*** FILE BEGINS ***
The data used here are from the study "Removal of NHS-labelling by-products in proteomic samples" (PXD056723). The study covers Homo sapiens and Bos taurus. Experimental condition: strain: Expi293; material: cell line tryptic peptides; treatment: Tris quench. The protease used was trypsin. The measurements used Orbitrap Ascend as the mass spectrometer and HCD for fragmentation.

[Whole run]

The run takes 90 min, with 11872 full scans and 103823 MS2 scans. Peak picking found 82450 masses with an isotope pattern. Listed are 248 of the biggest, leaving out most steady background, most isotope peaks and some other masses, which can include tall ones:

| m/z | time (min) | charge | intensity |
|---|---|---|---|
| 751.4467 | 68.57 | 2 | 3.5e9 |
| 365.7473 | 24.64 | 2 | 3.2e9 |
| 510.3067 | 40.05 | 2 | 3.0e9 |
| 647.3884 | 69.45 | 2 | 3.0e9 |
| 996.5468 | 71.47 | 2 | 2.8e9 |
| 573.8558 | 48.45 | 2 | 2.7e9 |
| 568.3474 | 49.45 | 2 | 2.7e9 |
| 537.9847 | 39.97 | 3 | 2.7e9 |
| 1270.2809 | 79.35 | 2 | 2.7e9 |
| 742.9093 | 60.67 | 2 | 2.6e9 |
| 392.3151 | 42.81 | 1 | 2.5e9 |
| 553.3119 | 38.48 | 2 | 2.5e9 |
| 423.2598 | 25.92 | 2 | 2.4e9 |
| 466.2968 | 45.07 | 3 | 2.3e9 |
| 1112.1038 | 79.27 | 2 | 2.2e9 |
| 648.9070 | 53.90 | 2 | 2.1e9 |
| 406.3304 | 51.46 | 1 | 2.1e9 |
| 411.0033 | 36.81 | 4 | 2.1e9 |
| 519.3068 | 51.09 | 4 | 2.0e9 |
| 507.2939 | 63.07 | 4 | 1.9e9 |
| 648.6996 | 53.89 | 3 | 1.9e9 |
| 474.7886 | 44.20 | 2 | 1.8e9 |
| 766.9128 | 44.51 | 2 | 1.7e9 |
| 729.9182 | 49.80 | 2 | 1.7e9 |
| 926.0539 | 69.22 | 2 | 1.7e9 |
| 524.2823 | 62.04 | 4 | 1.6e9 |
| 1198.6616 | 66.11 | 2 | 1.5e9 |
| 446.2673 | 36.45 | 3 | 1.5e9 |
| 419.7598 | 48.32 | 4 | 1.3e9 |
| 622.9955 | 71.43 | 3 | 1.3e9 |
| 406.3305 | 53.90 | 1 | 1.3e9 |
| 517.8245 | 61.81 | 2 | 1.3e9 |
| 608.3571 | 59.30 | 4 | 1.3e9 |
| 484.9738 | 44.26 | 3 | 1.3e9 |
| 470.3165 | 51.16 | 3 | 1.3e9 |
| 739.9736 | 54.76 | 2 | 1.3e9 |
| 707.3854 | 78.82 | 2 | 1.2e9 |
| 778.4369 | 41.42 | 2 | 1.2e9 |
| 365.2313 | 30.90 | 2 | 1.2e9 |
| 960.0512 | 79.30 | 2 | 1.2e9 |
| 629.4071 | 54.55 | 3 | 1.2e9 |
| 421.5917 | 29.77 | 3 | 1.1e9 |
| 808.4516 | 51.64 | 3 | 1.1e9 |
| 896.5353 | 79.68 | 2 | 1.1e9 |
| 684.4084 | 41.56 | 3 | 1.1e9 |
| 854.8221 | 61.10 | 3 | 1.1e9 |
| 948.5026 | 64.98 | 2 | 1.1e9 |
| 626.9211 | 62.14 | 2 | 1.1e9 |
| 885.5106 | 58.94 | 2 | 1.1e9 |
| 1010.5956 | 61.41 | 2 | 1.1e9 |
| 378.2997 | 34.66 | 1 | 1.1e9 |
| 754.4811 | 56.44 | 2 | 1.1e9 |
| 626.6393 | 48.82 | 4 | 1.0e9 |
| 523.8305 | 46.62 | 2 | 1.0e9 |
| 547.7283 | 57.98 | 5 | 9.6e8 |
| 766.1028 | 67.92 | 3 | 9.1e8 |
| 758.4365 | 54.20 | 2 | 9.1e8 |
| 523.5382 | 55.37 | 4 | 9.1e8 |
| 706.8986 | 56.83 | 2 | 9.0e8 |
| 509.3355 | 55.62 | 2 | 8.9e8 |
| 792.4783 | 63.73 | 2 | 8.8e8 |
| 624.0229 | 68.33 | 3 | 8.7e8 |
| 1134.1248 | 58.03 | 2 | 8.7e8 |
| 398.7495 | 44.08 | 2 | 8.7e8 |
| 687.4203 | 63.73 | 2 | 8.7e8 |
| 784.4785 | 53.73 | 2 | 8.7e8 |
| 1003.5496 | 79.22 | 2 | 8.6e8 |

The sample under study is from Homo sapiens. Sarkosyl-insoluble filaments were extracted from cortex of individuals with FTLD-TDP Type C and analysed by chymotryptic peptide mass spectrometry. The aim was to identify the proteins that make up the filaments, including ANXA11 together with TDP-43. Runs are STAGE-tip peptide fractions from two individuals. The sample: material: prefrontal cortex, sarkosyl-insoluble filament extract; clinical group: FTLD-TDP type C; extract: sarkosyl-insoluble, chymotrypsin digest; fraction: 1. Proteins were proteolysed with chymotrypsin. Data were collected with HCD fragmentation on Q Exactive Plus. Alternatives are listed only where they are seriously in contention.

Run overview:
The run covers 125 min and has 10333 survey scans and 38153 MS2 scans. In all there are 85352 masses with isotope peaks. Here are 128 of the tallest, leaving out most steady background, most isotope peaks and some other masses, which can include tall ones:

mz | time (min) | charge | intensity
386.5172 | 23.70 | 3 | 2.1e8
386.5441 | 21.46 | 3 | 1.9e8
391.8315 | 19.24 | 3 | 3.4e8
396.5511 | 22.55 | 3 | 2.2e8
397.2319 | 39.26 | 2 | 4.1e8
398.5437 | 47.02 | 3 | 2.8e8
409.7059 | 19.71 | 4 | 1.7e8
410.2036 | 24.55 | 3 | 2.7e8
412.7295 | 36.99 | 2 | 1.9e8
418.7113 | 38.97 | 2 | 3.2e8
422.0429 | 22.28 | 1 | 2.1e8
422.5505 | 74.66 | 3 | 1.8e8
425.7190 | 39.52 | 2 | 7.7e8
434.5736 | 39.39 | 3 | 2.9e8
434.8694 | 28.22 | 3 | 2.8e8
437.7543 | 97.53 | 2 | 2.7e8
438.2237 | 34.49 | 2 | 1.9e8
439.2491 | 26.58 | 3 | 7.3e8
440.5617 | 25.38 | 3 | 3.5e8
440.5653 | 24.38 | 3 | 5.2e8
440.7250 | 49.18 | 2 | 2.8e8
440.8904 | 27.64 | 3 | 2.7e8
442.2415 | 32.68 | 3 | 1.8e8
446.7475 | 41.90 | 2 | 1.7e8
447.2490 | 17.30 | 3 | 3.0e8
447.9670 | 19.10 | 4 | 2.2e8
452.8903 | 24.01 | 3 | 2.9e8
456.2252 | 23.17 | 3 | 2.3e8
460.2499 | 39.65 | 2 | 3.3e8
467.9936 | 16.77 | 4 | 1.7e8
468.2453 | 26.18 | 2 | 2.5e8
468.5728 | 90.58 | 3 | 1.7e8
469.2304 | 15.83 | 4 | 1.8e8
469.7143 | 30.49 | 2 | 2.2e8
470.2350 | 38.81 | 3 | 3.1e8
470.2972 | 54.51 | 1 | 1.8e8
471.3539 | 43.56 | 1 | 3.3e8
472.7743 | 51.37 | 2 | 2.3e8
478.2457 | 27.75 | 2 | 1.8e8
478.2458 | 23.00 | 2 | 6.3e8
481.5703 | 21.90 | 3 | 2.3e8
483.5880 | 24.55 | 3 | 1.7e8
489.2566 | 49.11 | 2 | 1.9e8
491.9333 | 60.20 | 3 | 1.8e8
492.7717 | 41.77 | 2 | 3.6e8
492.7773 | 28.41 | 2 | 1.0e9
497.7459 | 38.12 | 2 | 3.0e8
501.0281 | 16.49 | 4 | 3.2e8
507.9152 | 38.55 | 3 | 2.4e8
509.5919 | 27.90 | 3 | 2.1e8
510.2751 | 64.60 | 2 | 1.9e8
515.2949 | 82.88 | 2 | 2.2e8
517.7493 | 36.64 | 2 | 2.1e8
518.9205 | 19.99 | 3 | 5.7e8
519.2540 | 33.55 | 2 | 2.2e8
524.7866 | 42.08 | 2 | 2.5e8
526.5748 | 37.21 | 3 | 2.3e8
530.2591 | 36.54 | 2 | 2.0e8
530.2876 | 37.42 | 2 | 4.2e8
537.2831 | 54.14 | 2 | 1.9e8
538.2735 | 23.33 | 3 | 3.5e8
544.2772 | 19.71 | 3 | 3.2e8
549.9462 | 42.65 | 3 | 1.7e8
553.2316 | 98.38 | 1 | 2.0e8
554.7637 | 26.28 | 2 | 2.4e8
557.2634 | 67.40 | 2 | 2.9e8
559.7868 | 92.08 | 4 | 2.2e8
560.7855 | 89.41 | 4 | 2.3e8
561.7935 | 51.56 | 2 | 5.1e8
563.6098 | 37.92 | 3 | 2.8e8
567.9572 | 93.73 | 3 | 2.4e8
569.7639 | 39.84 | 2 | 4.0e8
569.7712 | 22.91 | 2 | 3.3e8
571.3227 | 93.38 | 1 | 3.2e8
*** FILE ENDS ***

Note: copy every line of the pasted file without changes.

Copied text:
The data used here are from the study "Removal of NHS-labelling by-products in proteomic samples" (PXD056723). The study covers Homo sapiens and Bos taurus. Experimental condition: strain: Expi293; material: cell line tryptic peptides; treatment: Tris quench. The protease used was trypsin. The measurements used Orbitrap Ascend as the mass spectrometer and HCD for fragmentation.

[Whole run]

The run takes 90 min, with 11872 full scans and 103823 MS2 scans. Peak picking found 82450 masses with an isotope pattern. Listed are 248 of the biggest, leaving out most steady background, most isotope peaks and some other masses, which can include tall ones:

| m/z | time (min) | charge | intensity |
|---|---|---|---|
| 751.4467 | 68.57 | 2 | 3.5e9 |
| 365.7473 | 24.64 | 2 | 3.2e9 |
| 510.3067 | 40.05 | 2 | 3.0e9 |
| 647.3884 | 69.45 | 2 | 3.0e9 |
| 996.5468 | 71.47 | 2 | 2.8e9 |
| 573.8558 | 48.45 | 2 | 2.7e9 |
| 568.3474 | 49.45 | 2 | 2.7e9 |
| 537.9847 | 39.97 | 3 | 2.7e9 |
| 1270.2809 | 79.35 | 2 | 2.7e9 |
| 742.9093 | 60.67 | 2 | 2.6e9 |
| 392.3151 | 42.81 | 1 | 2.5e9 |
| 553.3119 | 38.48 | 2 | 2.5e9 |
| 423.2598 | 25.92 | 2 | 2.4e9 |
| 466.2968 | 45.07 | 3 | 2.3e9 |
| 1112.1038 | 79.27 | 2 | 2.2e9 |
| 648.9070 | 53.90 | 2 | 2.1e9 |
| 406.3304 | 51.46 | 1 | 2.1e9 |
| 411.0033 | 36.81 | 4 | 2.1e9 |
| 519.3068 | 51.09 | 4 | 2.0e9 |
| 507.2939 | 63.07 | 4 | 1.9e9 |
| 648.6996 | 53.89 | 3 | 1.9e9 |
| 474.7886 | 44.20 | 2 | 1.8e9 |
| 766.9128 | 44.51 | 2 | 1.7e9 |
| 729.9182 | 49.80 | 2 | 1.7e9 |
| 926.0539 | 69.22 | 2 | 1.7e9 |
| 524.2823 | 62.04 | 4 | 1.6e9 |
| 1198.6616 | 66.11 | 2 | 1.5e9 |
| 446.2673 | 36.45 | 3 | 1.5e9 |
| 419.7598 | 48.32 | 4 | 1.3e9 |
| 622.9955 | 71.43 | 3 | 1.3e9 |
| 406.3305 | 53.90 | 1 | 1.3e9 |
| 517.8245 | 61.81 | 2 | 1.3e9 |
| 608.3571 | 59.30 | 4 | 1.3e9 |
| 484.9738 | 44.26 | 3 | 1.3e9 |
| 470.3165 | 51.16 | 3 | 1.3e9 |
| 739.9736 | 54.76 | 2 | 1.3e9 |
| 707.3854 | 78.82 | 2 | 1.2e9 |
| 778.4369 | 41.42 | 2 | 1.2e9 |
| 365.2313 | 30.90 | 2 | 1.2e9 |
| 960.0512 | 79.30 | 2 | 1.2e9 |
| 629.4071 | 54.55 | 3 | 1.2e9 |
| 421.5917 | 29.77 | 3 | 1.1e9 |
| 808.4516 | 51.64 | 3 | 1.1e9 |
| 896.5353 | 79.68 | 2 | 1.1e9 |
| 684.4084 | 41.56 | 3 | 1.1e9 |
| 854.8221 | 61.10 | 3 | 1.1e9 |
| 948.5026 | 64.98 | 2 | 1.1e9 |
| 626.9211 | 62.14 | 2 | 1.1e9 |
| 885.5106 | 58.94 | 2 | 1.1e9 |
| 1010.5956 | 61.41 | 2 | 1.1e9 |
| 378.2997 | 34.66 | 1 | 1.1e9 |
| 754.4811 | 56.44 | 2 | 1.1e9 |
| 626.6393 | 48.82 | 4 | 1.0e9 |
| 523.8305 | 46.62 | 2 | 1.0e9 |
| 547.7283 | 57.98 | 5 | 9.6e8 |
| 766.1028 | 67.92 | 3 | 9.1e8 |
| 758.4365 | 54.20 | 2 | 9.1e8 |
| 523.5382 | 55.37 | 4 | 9.1e8 |
| 706.8986 | 56.83 | 2 | 9.0e8 |
| 509.3355 | 55.62 | 2 | 8.9e8 |
| 792.4783 | 63.73 | 2 | 8.8e8 |
| 624.0229 | 68.33 | 3 | 8.7e8 |
| 1134.1248 | 58.03 | 2 | 8.7e8 |
| 398.7495 | 44.08 | 2 | 8.7e8 |
| 687.4203 | 63.73 | 2 | 8.7e8 |
| 784.4785 | 53.73 | 2 | 8.7e8 |
| 1003.5496 | 79.22 | 2 | 8.6e8 |

The sample under study is from Homo sapiens. Sarkosyl-insoluble filaments were extracted from cortex of individuals with FTLD-TDP Type C and analysed by chymotryptic peptide mass spectrometry. The aim was to identify the proteins that make up the filaments, including ANXA11 together with TDP-43. Runs are STAGE-tip peptide fractions from two individuals. The sample: material: prefrontal cortex, sarkosyl-insoluble filament extract; clinical group: FTLD-TDP type C; extract: sarkosyl-insoluble, chymotrypsin digest; fraction: 1. Proteins were proteolysed with chymotrypsin. Data were collected with HCD fragmentation on Q Exactive Plus. Alternatives are listed only where they are seriously in contention.

Run overview:
The run covers 125 min and has 10333 survey scans and 38153 MS2 scans. In all there are 85352 masses with isotope peaks. Here are 128 of the tallest, leaving out most steady background, most isotope peaks and some other masses, which can include tall ones:

mz | time (min) | charge | intensity
386.5172 | 23.70 | 3 | 2.1e8
386.5441 | 21.46 | 3 | 1.9e8
391.8315 | 19.24 | 3 | 3.4e8
396.5511 | 22.55 | 3 | 2.2e8
397.2319 | 39.26 | 2 | 4.1e8
398.5437 | 47.02 | 3 | 2.8e8
409.7059 | 19.71 | 4 | 1.7e8
410.2036 | 24.55 | 3 | 2.7e8
412.7295 | 36.99 | 2 | 1.9e8
418.7113 | 38.97 | 2 | 3.2e8
422.0429 | 22.28 | 1 | 2.1e8
422.5505 | 74.66 | 3 | 1.8e8
425.7190 | 39.52 | 2 | 7.7e8
434.5736 | 39.39 | 3 | 2.9e8
434.8694 | 28.22 | 3 | 2.8e8
437.7543 | 97.53 | 2 | 2.7e8
438.2237 | 34.49 | 2 | 1.9e8
439.2491 | 26.58 | 3 | 7.3e8
440.5617 | 25.38 | 3 | 3.5e8
440.5653 | 24.38 | 3 | 5.2e8
440.7250 | 49.18 | 2 | 2.8e8
440.8904 | 27.64 | 3 | 2.7e8
442.2415 | 32.68 | 3 | 1.8e8
446.7475 | 41.90 | 2 | 1.7e8
447.2490 | 17.30 | 3 | 3.0e8
447.9670 | 19.10 | 4 | 2.2e8
452.8903 | 24.01 | 3 | 2.9e8
456.2252 | 23.17 | 3 | 2.3e8
460.2499 | 39.65 | 2 | 3.3e8
467.9936 | 16.77 | 4 | 1.7e8
468.2453 | 26.18 | 2 | 2.5e8
468.5728 | 90.58 | 3 | 1.7e8
469.2304 | 15.83 | 4 | 1.8e8
469.7143 | 30.49 | 2 | 2.2e8
470.2350 | 38.81 | 3 | 3.1e8
470.2972 | 54.51 | 1 | 1.8e8
471.3539 | 43.56 | 1 | 3.3e8
472.7743 | 51.37 | 2 | 2.3e8
478.2457 | 27.75 | 2 | 1.8e8
478.2458 | 23.00 | 2 | 6.3e8
481.5703 | 21.90 | 3 | 2.3e8
483.5880 | 24.55 | 3 | 1.7e8
489.2566 | 49.11 | 2 | 1.9e8
491.9333 | 60.20 | 3 | 1.8e8
492.7717 | 41.77 | 2 | 3.6e8
492.7773 | 28.41 | 2 | 1.0e9
497.7459 | 38.12 | 2 | 3.0e8
501.0281 | 16.49 | 4 | 3.2e8
507.9152 | 38.55 | 3 | 2.4e8
509.5919 | 27.90 | 3 | 2.1e8
510.2751 | 64.60 | 2 | 1.9e8
515.2949 | 82.88 | 2 | 2.2e8
517.7493 | 36.64 | 2 | 2.1e8
518.9205 | 19.99 | 3 | 5.7e8
519.2540 | 33.55 | 2 | 2.2e8
524.7866 | 42.08 | 2 | 2.5e8
526.5748 | 37.21 | 3 | 2.3e8
530.2591 | 36.54 | 2 | 2.0e8
530.2876 | 37.42 | 2 | 4.2e8
537.2831 | 54.14 | 2 | 1.9e8
538.2735 | 23.33 | 3 | 3.5e8
544.2772 | 19.71 | 3 | 3.2e8
549.9462 | 42.65 | 3 | 1.7e8
553.2316 | 98.38 | 1 | 2.0e8
554.7637 | 26.28 | 2 | 2.4e8
557.2634 | 67.40 | 2 | 2.9e8
559.7868 | 92.08 | 4 | 2.2e8
560.7855 | 89.41 | 4 | 2.3e8
561.7935 | 51.56 | 2 | 5.1e8
563.6098 | 37.92 | 3 | 2.8e8
567.9572 | 93.73 | 3 | 2.4e8
569.7639 | 39.84 | 2 | 4.0e8
569.7712 | 22.91 | 2 | 3.3e8
571.3227 | 93.38 | 1 | 3.2e8